I vaguely recall eating Chocolate Covered Marshmallow Cookies, aka Mallomars, at some point in my life, but I'm not too adoring of marshmallows. I'm at least more educated now and had no idea there were so many variations around the world. Apparently, Denmark first created the Schokokuss about 200 years ago. In New Zealand, Mallowpuffs are available in varieties such as Banana Split, Double Choc, Jaffa, Original, Pineapple, Rocky Road and Toffee. (See Chocolate-coated marshmallow treats on Wikipedia).
My variation was inspired by our weekly culinary challenge for Coronado Concerts in the Park a few weeks ago, Passage to India. I added a touch of cardamom to the cookie dough, mango puree to the marshmallow, and curry to the chocolate. I think the flavors complemented each other quite nicely!
Mallows (Chocolate Covered Marshmallow Cookies)
Recipe courtesy of Gale Gand, Food Network
Prep Time: 10 min
Inactive Prep Time: 5 min
Cook Time: 10 min
Serves: about 2 dozen cookies
• 3 cups (375grams/13.23oz) all purpose flour
• 1/2 cup (112.5grams/3.97oz) white sugar
• 1/2 teaspoon salt
• 3/4 teaspoon baking powder
• 3/8 teaspoon baking soda
• 1/2 teaspoon ground cinnamon
• 12 tablespoons (170grams/ 6 oz) unsalted butter
• 3 eggs, whisked together
• Homemade marshmallows, recipe follows
• Chocolate glaze, recipe follows
1. In a mixer with the paddle attachment, blend the dry ingredients.
2. On low speed, add the butter and mix until sandy.
3. Add the eggs and mix until combine.
4. Form the dough into a disk, wrap with clingfilm or parchment and refrigerate at least 1 hour and up to 3 days.
5. When ready to bake, grease a cookie sheet or line it with parchment paper or a silicon mat.
6. Preheat the oven to 375 degrees F.
7. Roll out the dough to 1/8-inch thickness, on a lightly floured surface. Use a 1 to 1 1/2 inches cookie cutter to cut out small rounds of dough.
8. Transfer to the prepared pan and bake for 10 minutes or until light golden brown. Let cool to room temperature.
9. Pipe a “kiss” of marshmallow onto each cookie. Let set at room temperature for 2 hours.
10. Line a cookie sheet with parchment or silicon mat.
11. One at a time, gently drop the marshmallow-topped cookies into the hot chocolate glaze.
12. Lift out with a fork and let excess chocolate drip back into the bowl.
13. Place on the prepared pan and let set at room temperature until the coating is firm, about 1 to 2 hours.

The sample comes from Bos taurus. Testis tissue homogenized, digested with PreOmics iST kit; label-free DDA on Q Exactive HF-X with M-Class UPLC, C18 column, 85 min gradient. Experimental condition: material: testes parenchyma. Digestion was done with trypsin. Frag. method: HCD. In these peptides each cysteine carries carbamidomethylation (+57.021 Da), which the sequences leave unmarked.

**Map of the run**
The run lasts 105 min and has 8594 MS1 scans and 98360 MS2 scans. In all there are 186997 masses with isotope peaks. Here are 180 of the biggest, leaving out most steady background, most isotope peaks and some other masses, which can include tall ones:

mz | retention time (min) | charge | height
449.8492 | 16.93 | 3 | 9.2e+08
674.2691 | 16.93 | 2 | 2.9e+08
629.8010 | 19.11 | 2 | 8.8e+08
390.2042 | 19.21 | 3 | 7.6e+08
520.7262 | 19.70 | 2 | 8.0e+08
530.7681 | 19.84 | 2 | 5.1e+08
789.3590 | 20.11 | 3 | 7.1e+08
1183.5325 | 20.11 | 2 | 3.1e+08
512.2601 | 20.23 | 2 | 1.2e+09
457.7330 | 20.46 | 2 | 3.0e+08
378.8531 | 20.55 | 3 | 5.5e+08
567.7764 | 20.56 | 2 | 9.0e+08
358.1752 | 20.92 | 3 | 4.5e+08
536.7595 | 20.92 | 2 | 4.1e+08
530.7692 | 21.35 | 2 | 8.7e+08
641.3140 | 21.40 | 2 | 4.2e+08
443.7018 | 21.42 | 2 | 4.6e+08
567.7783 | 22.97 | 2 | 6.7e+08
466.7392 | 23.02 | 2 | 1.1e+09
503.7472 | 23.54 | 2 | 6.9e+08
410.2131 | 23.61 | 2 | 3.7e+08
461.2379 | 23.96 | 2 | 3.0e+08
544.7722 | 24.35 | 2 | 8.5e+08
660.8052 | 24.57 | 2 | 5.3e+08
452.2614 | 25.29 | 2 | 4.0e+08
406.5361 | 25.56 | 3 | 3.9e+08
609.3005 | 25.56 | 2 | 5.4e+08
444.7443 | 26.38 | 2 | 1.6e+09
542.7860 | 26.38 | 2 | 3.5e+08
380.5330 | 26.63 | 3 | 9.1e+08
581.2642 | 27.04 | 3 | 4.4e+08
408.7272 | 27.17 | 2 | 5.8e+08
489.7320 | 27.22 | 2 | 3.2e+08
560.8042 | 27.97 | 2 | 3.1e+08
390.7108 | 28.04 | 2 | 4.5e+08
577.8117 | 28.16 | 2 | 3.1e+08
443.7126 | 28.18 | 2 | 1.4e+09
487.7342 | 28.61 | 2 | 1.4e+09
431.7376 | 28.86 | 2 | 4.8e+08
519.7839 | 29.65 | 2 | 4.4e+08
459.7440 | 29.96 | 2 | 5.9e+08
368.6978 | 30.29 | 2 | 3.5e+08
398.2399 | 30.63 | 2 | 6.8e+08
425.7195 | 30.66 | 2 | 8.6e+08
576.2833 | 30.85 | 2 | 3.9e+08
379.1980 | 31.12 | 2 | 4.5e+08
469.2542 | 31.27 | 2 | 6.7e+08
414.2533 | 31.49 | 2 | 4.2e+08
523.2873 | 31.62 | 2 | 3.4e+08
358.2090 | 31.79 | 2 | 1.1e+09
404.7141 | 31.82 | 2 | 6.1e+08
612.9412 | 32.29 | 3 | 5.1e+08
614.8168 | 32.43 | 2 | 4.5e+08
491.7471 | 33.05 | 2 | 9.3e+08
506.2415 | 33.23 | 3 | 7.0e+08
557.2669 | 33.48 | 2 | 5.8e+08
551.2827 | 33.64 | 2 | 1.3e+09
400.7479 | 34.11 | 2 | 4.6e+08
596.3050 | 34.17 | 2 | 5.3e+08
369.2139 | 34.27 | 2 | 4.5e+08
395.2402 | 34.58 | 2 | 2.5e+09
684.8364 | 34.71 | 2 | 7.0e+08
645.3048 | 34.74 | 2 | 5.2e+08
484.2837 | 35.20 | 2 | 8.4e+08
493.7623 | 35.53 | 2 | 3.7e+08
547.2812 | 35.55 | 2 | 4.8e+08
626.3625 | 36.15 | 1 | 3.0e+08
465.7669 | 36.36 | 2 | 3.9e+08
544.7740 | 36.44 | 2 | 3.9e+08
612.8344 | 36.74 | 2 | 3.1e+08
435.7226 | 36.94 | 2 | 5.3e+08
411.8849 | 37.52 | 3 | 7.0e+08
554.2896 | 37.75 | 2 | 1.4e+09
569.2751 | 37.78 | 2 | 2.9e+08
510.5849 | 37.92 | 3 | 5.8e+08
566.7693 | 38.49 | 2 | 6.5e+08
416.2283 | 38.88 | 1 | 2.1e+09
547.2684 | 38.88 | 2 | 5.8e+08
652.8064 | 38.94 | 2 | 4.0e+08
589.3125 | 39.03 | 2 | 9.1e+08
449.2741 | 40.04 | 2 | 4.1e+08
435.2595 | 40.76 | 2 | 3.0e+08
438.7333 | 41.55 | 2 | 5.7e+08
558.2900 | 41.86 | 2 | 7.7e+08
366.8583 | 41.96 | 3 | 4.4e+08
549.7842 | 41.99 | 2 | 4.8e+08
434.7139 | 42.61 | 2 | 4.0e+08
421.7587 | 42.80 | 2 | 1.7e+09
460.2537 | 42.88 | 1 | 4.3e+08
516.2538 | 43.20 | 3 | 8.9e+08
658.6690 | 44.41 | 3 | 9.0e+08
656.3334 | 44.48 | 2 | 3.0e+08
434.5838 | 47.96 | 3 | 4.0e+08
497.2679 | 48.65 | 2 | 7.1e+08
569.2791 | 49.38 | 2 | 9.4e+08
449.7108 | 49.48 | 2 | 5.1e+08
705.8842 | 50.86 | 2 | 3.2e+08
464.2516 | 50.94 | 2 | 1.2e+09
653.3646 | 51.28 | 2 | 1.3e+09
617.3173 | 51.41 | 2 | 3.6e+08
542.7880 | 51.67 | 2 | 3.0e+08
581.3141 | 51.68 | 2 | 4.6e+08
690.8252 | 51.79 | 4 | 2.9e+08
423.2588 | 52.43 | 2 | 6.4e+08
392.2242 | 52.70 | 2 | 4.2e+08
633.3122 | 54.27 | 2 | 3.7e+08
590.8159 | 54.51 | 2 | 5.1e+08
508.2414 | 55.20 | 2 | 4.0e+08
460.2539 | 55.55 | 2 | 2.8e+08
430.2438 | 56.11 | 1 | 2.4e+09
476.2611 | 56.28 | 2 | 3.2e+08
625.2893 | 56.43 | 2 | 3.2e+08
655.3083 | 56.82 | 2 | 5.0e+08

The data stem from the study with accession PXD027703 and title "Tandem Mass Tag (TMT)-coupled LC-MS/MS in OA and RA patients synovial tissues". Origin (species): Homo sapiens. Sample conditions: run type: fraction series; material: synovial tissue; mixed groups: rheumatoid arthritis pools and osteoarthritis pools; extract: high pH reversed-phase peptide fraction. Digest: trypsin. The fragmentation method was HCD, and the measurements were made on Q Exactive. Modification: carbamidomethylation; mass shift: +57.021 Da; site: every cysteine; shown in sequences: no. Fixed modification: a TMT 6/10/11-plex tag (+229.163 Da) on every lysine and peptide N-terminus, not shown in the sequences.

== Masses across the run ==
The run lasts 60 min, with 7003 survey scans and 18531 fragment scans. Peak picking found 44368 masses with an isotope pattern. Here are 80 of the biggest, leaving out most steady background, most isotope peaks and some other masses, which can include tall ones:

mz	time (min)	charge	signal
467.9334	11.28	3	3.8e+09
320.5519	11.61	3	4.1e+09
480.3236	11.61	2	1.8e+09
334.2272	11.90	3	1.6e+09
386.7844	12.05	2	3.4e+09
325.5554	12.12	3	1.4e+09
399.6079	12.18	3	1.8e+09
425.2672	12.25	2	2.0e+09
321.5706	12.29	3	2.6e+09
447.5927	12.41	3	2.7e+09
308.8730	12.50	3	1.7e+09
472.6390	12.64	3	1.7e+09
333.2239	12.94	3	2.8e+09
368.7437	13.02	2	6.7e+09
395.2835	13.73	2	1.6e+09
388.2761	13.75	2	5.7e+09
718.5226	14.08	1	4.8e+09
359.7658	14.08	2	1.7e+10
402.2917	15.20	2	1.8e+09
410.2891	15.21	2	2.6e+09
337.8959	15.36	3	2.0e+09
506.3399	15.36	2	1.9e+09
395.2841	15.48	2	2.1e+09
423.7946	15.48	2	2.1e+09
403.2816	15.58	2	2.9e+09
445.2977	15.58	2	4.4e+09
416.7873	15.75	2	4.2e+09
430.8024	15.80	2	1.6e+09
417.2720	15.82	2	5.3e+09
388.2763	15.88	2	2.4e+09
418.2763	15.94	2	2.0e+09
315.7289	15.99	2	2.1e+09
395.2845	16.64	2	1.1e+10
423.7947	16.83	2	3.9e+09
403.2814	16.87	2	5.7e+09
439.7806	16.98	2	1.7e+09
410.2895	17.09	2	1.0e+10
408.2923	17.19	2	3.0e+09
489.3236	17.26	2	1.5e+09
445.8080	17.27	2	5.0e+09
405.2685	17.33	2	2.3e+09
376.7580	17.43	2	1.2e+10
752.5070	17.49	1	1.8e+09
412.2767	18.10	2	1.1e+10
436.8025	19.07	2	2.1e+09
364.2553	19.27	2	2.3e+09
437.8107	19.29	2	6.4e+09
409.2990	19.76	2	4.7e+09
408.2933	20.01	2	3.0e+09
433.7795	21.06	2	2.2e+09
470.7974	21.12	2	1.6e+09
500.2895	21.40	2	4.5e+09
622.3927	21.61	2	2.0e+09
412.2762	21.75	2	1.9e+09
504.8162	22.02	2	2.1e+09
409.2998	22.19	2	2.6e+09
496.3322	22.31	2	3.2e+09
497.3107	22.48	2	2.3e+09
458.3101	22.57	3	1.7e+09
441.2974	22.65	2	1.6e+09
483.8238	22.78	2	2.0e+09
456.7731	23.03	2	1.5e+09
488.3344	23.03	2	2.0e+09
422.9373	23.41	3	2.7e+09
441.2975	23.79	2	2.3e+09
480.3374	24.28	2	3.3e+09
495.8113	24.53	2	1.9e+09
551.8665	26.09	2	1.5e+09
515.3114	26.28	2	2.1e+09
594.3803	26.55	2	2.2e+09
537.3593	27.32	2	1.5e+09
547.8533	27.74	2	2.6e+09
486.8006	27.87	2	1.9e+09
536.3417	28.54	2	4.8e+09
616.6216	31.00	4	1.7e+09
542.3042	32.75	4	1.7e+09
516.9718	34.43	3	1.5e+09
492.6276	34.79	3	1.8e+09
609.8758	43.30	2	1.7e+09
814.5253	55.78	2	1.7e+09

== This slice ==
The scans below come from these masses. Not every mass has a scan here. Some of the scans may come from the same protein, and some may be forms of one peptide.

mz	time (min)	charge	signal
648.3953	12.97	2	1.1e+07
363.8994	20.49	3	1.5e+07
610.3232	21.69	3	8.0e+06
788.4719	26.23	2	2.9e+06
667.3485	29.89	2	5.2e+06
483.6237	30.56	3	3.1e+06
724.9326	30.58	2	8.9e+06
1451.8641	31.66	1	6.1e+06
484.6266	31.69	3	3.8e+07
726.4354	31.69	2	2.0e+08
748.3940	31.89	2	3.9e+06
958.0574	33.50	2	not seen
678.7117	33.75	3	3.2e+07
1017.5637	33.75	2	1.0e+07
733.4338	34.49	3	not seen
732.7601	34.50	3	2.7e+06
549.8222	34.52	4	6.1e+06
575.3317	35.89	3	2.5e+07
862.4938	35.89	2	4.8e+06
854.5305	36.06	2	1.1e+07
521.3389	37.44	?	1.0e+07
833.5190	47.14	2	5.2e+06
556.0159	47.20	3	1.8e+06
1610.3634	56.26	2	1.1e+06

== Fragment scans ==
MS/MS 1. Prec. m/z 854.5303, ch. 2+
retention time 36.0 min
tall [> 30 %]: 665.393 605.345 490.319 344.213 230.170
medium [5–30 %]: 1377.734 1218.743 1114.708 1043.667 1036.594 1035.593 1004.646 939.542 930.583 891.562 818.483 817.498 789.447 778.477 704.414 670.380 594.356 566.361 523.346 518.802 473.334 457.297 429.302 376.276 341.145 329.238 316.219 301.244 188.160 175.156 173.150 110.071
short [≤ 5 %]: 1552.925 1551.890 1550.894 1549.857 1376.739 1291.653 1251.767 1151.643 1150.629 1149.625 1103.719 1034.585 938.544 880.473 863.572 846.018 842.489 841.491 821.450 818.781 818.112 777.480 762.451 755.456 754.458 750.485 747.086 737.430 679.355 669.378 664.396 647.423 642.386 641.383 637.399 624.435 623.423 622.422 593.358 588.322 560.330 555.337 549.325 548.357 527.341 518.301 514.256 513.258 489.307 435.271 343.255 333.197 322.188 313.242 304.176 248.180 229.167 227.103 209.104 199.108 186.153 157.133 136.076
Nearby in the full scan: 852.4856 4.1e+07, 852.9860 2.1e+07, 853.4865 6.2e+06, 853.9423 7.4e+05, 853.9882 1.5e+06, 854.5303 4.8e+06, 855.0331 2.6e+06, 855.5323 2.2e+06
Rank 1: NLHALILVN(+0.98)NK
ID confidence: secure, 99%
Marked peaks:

Note: if you don’t want to make your own marshmallows, you can cut a large marshmallow in half and place on the cookie base. Heat in a preheated 350-degree oven to slump the marshmallow slightly, it will expand and brown a little. Let cool, then proceed with the chocolate dipping.
• 1/4 cup water
• 1/4 cup light corn syrup
• 3/4 cup (168.76 grams/5.95oz) sugar
• 1 tablespoon powdered gelatin
• 2 tablespoons cold water
• 2 egg whites , room temperature
• 1/4 teaspoon pure vanilla extract
1. In a saucepan, combine the water, corn syrup, and sugar, bring to a boil until “soft-ball” stage, or 235 degrees on a candy thermometer.
2. Sprinkle the gelatin over the cold water and let dissolve.
3. Remove the syrup from the heat, add the gelatin, and mix.
4. Whip the whites until soft peaks form and pour the syrup into the whites.
5. Add the vanilla and continue whipping until stiff.
6. Transfer to a pastry bag.
• 12 ounces semisweet chocolate
• 2 ounces cocoa butter or vegetable oil
1. Melt the 2 ingredients together in the top of a double boiler or a bowl set over barely simmering water.
The recipe is not complicated. However, before you tackle this project, you should be aware of the following:
- The recipe states it will yield about 2 dozen cookies. Let's amend that statement to about SEVEN dozen. And that's after all casualties were eliminated - the ones with grossly deformed marshmallow kisses (Piping the "kiss" on top of each cookie was much easier than expected, assuming the proper consistency of the marshmallow is achieved, and after piping skills normalize); the ones that manage to latch onto a finger or hand and refuse to let go until they are totally mangled...This will occur when you ever so gently try to rearrange the cookies to make room for another dozen, or move the cookie sheet just slightly (of course, for humane reasons, those must be eaten right away). I witnessed more casualties when a dozen or so stuck to my flowing piece of sheer white fabric, used cut the glare of the sunlight during photographing, when it blew off the window and over an entire cookie sheet full of naked Mallows!